Tall boots and knee high boots and ankle boots, oh my!
While boots are generally functional, designed to protect and insulate our feet, ankles, and lower legs from the sleet, slush, snow, and icy water that accompany winter, many types of women's boots are now designed purely for style and meant to be worn even in nice weather.
Whether your wardrobe consists mainly of skirts and dresses, power pantsuits, or casual jeans, there's sure to be a pair of boots that'll make the perfect accent.
The first consideration you'll likely make when purchasing boots is the length of boot you want. Low-cut boots work well with dress pants and jeans, but you'll likely need tall boots to wear with skirts and dresses.
The main boot lengths are:
- Ankle boots: As their name suggests, these boots sit at or just above the ankle. Although some wear them with skirts, they are ideally suited for wear with jeans or pants.
- Mid-calf boots: These boots extend a few inches above the ankle but end well below the knee. Like ankle boots, they are best with pants or jeans, but they can also be worn with skirts or dresses that fall below the knee.
- Knee-high boots: For skirts and dresses that fall above the knee, boots that reach the base of the knee are the best bet. These boots can also be worn over leggings or skinny jeans.
- Thigh-high boots: If you're really daring, thigh-high boots look great with miniskirts or over leggings. As their name suggests, they extend over the knee to cover an inch or more of the thigh.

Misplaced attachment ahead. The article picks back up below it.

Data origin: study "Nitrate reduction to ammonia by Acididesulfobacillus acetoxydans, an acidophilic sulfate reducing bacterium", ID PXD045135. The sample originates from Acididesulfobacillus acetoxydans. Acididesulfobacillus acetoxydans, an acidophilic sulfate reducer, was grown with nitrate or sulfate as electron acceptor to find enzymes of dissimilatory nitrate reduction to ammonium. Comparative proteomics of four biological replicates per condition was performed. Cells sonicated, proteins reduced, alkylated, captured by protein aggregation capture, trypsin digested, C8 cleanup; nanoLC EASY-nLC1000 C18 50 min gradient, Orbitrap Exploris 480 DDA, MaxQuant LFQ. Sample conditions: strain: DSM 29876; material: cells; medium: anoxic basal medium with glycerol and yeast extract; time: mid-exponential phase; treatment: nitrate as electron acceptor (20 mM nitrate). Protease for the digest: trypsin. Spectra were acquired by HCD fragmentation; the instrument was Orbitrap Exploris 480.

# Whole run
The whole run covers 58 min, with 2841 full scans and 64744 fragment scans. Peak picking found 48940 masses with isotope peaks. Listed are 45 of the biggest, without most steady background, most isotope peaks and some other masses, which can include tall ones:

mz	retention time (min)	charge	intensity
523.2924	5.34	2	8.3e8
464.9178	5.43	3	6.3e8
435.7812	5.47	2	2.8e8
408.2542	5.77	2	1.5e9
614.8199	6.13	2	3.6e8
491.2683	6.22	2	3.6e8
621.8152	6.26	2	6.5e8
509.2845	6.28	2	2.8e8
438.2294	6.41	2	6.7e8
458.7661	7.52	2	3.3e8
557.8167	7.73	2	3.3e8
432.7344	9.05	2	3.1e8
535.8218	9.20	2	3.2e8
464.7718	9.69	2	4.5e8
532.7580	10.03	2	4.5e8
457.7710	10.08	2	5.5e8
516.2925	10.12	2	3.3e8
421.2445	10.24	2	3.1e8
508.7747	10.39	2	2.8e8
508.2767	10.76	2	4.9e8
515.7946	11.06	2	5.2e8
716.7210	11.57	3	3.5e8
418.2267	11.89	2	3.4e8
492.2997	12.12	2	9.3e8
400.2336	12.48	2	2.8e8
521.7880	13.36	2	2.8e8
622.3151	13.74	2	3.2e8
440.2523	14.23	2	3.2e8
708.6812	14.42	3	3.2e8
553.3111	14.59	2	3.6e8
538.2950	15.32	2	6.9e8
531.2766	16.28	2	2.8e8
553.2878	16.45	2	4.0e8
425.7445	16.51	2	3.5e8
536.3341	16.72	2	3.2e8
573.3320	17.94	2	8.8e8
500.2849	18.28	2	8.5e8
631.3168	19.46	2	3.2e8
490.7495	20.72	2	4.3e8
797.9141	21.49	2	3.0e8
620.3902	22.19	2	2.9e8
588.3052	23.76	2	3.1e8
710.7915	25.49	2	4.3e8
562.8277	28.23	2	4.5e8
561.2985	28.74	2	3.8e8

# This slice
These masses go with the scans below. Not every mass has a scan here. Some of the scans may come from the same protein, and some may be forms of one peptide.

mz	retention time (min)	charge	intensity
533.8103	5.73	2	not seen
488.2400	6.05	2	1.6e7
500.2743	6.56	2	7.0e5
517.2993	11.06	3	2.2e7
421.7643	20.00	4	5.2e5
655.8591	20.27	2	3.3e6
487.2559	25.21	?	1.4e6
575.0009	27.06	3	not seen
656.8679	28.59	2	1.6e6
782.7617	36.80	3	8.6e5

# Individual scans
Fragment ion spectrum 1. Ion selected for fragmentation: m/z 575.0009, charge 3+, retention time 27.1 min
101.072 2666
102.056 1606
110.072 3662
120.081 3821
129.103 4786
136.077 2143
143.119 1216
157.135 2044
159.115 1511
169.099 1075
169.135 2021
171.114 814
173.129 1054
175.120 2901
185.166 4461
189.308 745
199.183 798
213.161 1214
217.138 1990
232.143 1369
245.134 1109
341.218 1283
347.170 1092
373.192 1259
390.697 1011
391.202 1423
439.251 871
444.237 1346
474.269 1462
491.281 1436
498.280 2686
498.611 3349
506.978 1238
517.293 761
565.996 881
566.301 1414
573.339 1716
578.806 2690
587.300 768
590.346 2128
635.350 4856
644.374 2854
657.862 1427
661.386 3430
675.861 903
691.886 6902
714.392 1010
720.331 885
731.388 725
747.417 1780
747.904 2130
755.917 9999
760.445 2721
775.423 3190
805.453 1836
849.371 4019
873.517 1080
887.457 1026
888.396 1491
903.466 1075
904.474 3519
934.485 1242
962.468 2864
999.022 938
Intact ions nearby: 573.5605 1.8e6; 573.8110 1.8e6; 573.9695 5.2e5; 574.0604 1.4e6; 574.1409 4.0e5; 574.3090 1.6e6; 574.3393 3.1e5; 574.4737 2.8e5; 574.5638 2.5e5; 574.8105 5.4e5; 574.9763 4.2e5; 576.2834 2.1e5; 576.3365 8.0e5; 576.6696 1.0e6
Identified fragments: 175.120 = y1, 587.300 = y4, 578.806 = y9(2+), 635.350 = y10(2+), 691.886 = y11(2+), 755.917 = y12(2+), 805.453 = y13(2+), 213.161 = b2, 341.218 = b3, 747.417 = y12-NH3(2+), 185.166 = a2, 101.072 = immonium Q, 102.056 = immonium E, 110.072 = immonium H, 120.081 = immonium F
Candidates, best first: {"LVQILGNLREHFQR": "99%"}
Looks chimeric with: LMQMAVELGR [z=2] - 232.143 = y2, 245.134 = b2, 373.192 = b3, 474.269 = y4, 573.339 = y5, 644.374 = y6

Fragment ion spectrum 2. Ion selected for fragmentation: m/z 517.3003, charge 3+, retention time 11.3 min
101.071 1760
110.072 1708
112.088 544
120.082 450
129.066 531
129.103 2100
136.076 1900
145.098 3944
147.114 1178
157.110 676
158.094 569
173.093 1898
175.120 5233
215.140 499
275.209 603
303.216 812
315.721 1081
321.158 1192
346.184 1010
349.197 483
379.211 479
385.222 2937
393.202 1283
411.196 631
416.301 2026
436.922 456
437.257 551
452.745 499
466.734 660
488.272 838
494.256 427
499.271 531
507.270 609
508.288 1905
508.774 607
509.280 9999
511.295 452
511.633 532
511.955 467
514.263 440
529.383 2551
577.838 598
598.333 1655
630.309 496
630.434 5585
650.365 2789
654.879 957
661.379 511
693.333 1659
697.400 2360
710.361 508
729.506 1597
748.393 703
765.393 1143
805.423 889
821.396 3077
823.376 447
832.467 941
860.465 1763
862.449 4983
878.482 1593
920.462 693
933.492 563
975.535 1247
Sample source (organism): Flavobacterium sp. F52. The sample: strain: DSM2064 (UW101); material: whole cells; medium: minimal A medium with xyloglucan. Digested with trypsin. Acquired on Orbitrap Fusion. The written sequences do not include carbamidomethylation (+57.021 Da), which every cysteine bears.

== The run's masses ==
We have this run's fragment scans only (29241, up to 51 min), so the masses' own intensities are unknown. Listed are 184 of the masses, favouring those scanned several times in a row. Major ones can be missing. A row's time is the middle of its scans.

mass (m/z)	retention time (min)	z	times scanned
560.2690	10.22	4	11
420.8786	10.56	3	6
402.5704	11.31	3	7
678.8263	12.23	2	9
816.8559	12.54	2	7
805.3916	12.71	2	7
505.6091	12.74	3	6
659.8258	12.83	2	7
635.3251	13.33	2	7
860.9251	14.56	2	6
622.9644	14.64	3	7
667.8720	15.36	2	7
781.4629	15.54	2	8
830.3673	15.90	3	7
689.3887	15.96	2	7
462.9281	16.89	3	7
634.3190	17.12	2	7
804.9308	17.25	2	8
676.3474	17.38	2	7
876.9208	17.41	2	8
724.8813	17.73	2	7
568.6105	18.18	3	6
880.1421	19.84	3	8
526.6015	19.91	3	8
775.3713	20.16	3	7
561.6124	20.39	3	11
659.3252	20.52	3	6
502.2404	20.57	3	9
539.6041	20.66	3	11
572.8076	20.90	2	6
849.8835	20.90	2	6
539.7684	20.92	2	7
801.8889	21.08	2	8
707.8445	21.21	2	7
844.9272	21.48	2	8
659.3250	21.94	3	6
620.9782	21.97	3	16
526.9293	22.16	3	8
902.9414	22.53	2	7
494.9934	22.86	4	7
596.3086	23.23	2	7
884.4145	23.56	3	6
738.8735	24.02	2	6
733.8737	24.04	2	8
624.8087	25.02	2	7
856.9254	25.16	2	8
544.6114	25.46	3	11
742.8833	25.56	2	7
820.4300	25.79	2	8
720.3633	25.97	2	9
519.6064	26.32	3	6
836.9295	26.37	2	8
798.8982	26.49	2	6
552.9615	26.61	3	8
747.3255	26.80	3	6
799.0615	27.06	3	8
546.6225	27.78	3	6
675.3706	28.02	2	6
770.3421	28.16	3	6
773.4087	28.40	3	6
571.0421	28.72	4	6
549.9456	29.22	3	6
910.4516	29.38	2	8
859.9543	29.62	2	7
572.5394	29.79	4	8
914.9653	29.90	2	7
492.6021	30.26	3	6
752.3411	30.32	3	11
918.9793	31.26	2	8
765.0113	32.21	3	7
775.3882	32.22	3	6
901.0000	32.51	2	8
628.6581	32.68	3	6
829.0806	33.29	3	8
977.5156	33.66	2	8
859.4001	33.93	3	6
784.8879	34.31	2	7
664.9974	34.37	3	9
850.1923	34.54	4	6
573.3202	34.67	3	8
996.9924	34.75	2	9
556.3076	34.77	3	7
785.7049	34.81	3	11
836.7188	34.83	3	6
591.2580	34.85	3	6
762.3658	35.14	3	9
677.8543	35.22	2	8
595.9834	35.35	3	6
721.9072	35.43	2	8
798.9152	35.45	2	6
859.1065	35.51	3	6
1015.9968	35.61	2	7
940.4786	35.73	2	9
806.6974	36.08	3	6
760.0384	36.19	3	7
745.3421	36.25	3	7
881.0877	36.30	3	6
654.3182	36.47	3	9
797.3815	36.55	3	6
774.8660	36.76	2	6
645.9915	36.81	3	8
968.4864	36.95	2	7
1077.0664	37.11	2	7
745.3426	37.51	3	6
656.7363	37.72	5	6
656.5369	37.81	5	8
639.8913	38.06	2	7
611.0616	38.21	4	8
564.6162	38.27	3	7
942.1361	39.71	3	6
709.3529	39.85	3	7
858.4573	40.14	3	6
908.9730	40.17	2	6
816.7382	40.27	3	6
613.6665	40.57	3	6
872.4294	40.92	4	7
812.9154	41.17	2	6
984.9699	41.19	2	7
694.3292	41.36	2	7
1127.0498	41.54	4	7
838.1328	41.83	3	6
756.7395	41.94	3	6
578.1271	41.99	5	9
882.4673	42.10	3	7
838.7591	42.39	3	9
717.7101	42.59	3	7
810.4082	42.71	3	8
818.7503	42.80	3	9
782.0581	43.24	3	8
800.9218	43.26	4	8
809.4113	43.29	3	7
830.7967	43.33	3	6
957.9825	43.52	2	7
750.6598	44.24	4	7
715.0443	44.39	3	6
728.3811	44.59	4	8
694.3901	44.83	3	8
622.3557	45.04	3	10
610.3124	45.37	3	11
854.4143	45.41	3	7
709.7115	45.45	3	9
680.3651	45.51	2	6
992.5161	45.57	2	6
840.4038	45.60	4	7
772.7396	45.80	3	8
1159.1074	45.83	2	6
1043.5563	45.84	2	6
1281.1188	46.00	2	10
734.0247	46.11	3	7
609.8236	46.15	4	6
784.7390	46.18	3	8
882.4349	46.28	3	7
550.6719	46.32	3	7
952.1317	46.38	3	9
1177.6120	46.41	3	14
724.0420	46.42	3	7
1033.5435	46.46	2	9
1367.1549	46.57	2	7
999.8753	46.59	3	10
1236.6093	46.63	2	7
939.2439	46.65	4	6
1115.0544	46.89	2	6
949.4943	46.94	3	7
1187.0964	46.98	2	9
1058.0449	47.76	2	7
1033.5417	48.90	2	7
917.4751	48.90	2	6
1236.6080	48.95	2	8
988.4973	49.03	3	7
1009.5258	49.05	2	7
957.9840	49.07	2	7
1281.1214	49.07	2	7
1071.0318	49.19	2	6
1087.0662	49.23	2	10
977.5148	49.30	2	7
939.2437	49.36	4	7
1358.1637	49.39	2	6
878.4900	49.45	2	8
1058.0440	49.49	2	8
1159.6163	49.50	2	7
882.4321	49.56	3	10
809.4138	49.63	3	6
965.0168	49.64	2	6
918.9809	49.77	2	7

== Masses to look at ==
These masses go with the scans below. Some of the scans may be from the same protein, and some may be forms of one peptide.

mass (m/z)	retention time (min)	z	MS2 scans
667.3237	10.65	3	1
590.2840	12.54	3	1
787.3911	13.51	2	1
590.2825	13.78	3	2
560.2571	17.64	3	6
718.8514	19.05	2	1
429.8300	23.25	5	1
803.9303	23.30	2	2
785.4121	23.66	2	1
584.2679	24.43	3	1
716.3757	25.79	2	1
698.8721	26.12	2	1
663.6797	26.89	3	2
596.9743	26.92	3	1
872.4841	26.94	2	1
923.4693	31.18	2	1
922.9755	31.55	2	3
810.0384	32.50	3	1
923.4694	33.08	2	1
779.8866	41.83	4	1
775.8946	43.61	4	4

The material the boot is made out of is also important to consider. This not only affects the look but also determines the value and likely lifespan of the boots. It also dictates how much care the boots will need. For example, suede boots must be kept dry and can be marred fairly easily. Leather boots, on the other hand, are fairly durable with a small amount of care (i.e., weatherproofing and polishing).
Unlike most winter boots, which have flat soles and thick treads for balance on ice and snow, most fashion boots have some form of heel. The height of the heel depends largely on personal preference. Some popular types of heels are:
- Kitten-heel boots: Kitten heels are short (under 2 inches) and usually slender. For a bit more stability, you may find a square or block kitten heel.
- Wedge-heel boots: For a bit of lift without sacrificing stability, try a wedge heel, which extends gradually from the front of the boot and spans the width of the sole.
- High-heel boots: Any heel over 2 inches is generally considered a high heel. High heels may be slender (like stiletto heels) or thick (like block or stacked heels).